The International Monetary Fund said Tuesday that global growth is forecast to fall to 2.8 percent in 2023, down 0.1 percentage point from the previous projection in January, as many countries still struggle with the fallout from the spread of COVID-19 variants and Russia's war on Ukraine.
The forecast was revised also because higher interest rates meant to tame inflation are now putting a damper on economic growth, the IMF said. It compares with an estimated 3.4 percent last year.
"A return of the world economy to the pace of economic growth that prevailed before the bevy of shocks in 2022 and the recent financial sector turmoil is increasingly elusive," the Washington-based agency said in its updated outlook report, released to coincide with its and the World Bank's annual spring meetings.
The forecast of 2.8 percent, stated in the World Economic Outlook report, is based on the assumption that the financial sector turmoil recently triggered by U.S. regional bank failures and the demise of Credit Suisse is contained, and does not tip into a broad recession.
The IMF said that about 90 percent of advanced economies are expected to see a fall in growth this year. As a result, it added they are likely to face higher unemployment rates -- a rise of 0.5 point on average from 2022 to 2024.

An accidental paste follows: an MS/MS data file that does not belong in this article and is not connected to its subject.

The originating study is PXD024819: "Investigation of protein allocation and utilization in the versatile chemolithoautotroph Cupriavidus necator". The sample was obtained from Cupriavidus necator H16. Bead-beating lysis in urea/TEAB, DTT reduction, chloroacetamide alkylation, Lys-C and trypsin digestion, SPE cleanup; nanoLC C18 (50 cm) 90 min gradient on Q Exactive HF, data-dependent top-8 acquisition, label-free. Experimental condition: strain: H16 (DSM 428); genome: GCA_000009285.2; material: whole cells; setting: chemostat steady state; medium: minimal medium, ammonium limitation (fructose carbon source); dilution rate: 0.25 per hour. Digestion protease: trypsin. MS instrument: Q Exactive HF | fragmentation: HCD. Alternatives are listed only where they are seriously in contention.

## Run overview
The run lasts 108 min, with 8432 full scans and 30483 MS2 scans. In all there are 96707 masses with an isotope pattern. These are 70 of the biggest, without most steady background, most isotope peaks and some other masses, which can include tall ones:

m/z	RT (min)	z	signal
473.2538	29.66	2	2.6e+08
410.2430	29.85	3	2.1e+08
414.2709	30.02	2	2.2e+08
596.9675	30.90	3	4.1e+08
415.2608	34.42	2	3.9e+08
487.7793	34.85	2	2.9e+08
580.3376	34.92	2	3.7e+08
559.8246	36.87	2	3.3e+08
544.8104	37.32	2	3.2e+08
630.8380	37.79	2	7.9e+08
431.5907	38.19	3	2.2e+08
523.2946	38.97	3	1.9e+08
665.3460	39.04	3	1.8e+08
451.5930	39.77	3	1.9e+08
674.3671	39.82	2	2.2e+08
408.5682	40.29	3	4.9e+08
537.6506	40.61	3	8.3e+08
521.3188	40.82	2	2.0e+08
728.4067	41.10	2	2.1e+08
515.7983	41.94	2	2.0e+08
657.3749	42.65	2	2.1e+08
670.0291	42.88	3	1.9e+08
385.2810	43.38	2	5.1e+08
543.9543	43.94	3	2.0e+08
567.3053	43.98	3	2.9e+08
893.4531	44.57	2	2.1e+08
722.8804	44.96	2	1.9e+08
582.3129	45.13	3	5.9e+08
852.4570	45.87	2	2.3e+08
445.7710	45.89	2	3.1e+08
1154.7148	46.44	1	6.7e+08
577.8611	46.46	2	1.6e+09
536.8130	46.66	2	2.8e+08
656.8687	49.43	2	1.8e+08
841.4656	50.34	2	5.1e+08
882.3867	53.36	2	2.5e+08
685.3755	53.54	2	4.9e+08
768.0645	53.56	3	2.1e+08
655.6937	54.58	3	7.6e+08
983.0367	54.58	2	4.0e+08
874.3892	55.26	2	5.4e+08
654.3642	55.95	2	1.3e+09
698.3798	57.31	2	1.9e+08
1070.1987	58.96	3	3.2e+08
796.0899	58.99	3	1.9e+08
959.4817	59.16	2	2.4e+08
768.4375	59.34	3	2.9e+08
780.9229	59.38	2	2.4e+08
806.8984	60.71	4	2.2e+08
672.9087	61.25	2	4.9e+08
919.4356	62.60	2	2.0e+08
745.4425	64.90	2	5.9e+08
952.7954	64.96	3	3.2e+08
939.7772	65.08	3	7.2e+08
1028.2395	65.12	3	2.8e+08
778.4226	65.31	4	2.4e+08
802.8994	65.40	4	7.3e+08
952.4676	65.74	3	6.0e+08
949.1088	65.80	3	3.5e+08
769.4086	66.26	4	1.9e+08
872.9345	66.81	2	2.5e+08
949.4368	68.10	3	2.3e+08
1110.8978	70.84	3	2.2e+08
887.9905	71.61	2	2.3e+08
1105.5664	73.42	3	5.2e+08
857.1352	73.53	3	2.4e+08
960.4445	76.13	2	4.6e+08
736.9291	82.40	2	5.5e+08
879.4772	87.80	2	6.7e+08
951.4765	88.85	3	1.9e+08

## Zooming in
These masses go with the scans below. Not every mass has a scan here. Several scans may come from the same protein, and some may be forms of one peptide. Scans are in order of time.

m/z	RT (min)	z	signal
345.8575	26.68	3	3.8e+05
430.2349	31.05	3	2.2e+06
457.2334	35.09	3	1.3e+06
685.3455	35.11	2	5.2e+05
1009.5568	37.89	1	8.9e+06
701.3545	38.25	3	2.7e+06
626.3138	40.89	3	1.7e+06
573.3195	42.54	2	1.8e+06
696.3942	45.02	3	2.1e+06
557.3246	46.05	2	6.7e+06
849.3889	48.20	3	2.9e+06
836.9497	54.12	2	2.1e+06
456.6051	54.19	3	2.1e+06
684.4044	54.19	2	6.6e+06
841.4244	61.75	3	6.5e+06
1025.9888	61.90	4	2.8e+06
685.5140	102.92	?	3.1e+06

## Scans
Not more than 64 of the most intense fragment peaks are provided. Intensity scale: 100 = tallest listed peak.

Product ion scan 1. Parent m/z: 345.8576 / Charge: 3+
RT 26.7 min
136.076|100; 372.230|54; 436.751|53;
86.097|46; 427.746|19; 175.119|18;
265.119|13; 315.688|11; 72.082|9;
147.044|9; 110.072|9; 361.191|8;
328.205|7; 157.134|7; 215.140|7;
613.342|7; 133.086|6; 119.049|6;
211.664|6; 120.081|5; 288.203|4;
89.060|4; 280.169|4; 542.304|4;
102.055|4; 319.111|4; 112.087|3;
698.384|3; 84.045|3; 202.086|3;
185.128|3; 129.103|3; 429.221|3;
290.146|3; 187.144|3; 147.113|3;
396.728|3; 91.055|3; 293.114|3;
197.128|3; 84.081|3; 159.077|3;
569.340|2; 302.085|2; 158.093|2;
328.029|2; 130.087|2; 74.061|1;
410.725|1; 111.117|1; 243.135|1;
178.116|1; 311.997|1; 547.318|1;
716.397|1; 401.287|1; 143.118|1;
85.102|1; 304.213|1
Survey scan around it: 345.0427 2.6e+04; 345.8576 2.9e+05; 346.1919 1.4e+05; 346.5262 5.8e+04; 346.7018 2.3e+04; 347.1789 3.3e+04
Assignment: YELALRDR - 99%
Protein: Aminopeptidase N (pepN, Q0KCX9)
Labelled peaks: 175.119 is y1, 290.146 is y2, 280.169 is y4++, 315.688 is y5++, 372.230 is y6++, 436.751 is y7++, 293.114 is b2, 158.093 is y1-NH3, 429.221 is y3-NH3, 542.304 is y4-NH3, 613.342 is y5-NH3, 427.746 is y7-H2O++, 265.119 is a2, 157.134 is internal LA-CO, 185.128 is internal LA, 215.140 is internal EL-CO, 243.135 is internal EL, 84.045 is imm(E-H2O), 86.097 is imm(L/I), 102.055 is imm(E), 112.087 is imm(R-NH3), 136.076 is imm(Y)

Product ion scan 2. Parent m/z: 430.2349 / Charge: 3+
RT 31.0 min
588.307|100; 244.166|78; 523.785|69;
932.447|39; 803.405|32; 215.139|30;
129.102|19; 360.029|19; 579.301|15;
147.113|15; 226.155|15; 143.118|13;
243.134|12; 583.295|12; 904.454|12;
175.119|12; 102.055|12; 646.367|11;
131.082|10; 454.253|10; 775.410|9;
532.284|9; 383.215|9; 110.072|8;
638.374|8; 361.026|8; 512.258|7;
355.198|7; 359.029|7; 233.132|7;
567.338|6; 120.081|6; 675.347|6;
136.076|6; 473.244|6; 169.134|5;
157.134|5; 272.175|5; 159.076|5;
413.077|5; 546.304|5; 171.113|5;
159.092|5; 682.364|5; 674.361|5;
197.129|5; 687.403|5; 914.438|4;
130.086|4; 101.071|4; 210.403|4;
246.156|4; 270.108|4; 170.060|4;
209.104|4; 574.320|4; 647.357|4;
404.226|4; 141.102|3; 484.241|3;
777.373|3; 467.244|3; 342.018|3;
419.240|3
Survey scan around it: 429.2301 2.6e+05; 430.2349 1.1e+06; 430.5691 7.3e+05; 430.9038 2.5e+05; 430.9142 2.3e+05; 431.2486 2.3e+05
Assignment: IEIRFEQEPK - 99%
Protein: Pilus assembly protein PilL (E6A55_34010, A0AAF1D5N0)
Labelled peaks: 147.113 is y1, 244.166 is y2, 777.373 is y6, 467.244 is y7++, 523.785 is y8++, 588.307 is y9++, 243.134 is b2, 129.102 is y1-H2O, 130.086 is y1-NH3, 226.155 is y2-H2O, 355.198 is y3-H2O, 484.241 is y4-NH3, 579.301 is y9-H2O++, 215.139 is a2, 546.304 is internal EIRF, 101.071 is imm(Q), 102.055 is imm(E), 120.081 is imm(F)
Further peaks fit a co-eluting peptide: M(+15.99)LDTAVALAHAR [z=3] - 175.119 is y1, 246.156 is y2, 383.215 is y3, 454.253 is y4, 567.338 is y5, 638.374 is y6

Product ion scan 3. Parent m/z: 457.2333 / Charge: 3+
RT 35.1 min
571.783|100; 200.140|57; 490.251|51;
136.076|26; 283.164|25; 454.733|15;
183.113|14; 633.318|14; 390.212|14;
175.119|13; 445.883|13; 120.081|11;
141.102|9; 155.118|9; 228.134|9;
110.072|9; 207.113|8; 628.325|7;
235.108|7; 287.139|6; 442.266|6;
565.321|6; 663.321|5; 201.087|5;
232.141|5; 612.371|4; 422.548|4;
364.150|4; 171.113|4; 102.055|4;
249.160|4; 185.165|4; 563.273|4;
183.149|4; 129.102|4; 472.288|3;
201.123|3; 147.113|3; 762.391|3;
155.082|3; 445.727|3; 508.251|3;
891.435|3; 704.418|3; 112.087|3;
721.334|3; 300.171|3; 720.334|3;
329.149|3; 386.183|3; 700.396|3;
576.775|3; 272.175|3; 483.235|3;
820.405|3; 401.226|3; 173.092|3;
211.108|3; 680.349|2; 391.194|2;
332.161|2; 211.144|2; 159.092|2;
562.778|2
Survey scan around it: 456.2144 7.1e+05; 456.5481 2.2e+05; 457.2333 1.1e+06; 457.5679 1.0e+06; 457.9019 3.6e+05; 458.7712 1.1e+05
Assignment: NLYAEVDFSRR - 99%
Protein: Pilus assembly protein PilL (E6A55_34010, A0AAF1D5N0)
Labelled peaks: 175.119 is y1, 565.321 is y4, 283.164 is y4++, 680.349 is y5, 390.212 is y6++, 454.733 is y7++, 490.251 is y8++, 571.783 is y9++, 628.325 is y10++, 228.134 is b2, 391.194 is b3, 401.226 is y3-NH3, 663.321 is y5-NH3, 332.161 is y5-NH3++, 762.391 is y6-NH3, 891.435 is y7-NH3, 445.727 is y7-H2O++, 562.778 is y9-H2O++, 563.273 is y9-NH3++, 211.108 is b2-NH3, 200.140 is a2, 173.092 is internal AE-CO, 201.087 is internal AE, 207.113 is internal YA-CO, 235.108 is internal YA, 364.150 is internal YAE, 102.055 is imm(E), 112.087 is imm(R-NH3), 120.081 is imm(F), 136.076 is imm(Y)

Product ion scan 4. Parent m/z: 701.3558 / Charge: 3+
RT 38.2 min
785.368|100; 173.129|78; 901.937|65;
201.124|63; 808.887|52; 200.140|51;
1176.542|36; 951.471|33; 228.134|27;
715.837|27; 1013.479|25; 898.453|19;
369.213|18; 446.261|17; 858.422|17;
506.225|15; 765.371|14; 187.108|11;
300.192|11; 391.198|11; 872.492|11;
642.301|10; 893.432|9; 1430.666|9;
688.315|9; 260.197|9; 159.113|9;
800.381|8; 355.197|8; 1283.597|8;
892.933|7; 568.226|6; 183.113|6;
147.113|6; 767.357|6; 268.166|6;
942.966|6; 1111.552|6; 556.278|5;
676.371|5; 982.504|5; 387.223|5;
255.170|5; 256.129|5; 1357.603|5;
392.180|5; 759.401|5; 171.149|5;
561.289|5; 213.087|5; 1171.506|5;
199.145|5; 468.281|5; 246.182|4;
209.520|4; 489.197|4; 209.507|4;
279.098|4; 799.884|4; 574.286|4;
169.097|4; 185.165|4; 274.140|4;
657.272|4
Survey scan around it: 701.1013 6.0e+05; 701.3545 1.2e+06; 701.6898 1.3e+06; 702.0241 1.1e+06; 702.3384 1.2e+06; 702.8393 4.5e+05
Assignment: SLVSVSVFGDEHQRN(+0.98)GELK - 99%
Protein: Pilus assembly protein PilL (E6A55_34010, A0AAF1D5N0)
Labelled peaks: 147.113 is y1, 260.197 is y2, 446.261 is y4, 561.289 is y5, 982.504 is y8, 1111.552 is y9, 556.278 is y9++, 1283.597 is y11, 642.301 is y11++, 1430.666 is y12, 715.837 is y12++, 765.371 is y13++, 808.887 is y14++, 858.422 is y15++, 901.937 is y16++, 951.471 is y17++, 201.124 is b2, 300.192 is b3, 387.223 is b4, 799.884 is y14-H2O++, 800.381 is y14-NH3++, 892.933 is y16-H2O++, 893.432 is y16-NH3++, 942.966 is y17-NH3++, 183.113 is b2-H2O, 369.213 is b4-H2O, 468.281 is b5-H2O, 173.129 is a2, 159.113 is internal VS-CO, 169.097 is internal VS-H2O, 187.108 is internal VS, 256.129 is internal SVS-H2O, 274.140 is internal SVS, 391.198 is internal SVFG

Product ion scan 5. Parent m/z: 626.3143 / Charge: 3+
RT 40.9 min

Global inflation is projected to decline from 8.7 percent in 2022 to 7 percent this year and 4.9 percent the following year. However, it said the pace is slower than initially expected.
Japan's growth projection stands at 1.3 percent, revised down from 1.8 percent in January, with an IMF official attributing the deterioration to the country's weaker-than-expected economic performance in the fourth quarter of 2022, saying sluggish business investment especially had a "knock-on effect."
Daniel Leigh, division chief of the IMF's research department, said at a press briefing that there is also "some uncertainty connected with the volatility of the yen," while noting that Japan's inflation rate is still "very low by international standards."
Among major economies, U.S. growth is forecast at 1.6 percent, up 0.2 point from the earlier projection. Growth in the euro area is also anticipated to rise by 0.1 point to 0.8 percent.
China's growth forecast remains unchanged at 5.2 percent, with the IMF noting that its economic reopening from strict lockdown measures will likely continue this year.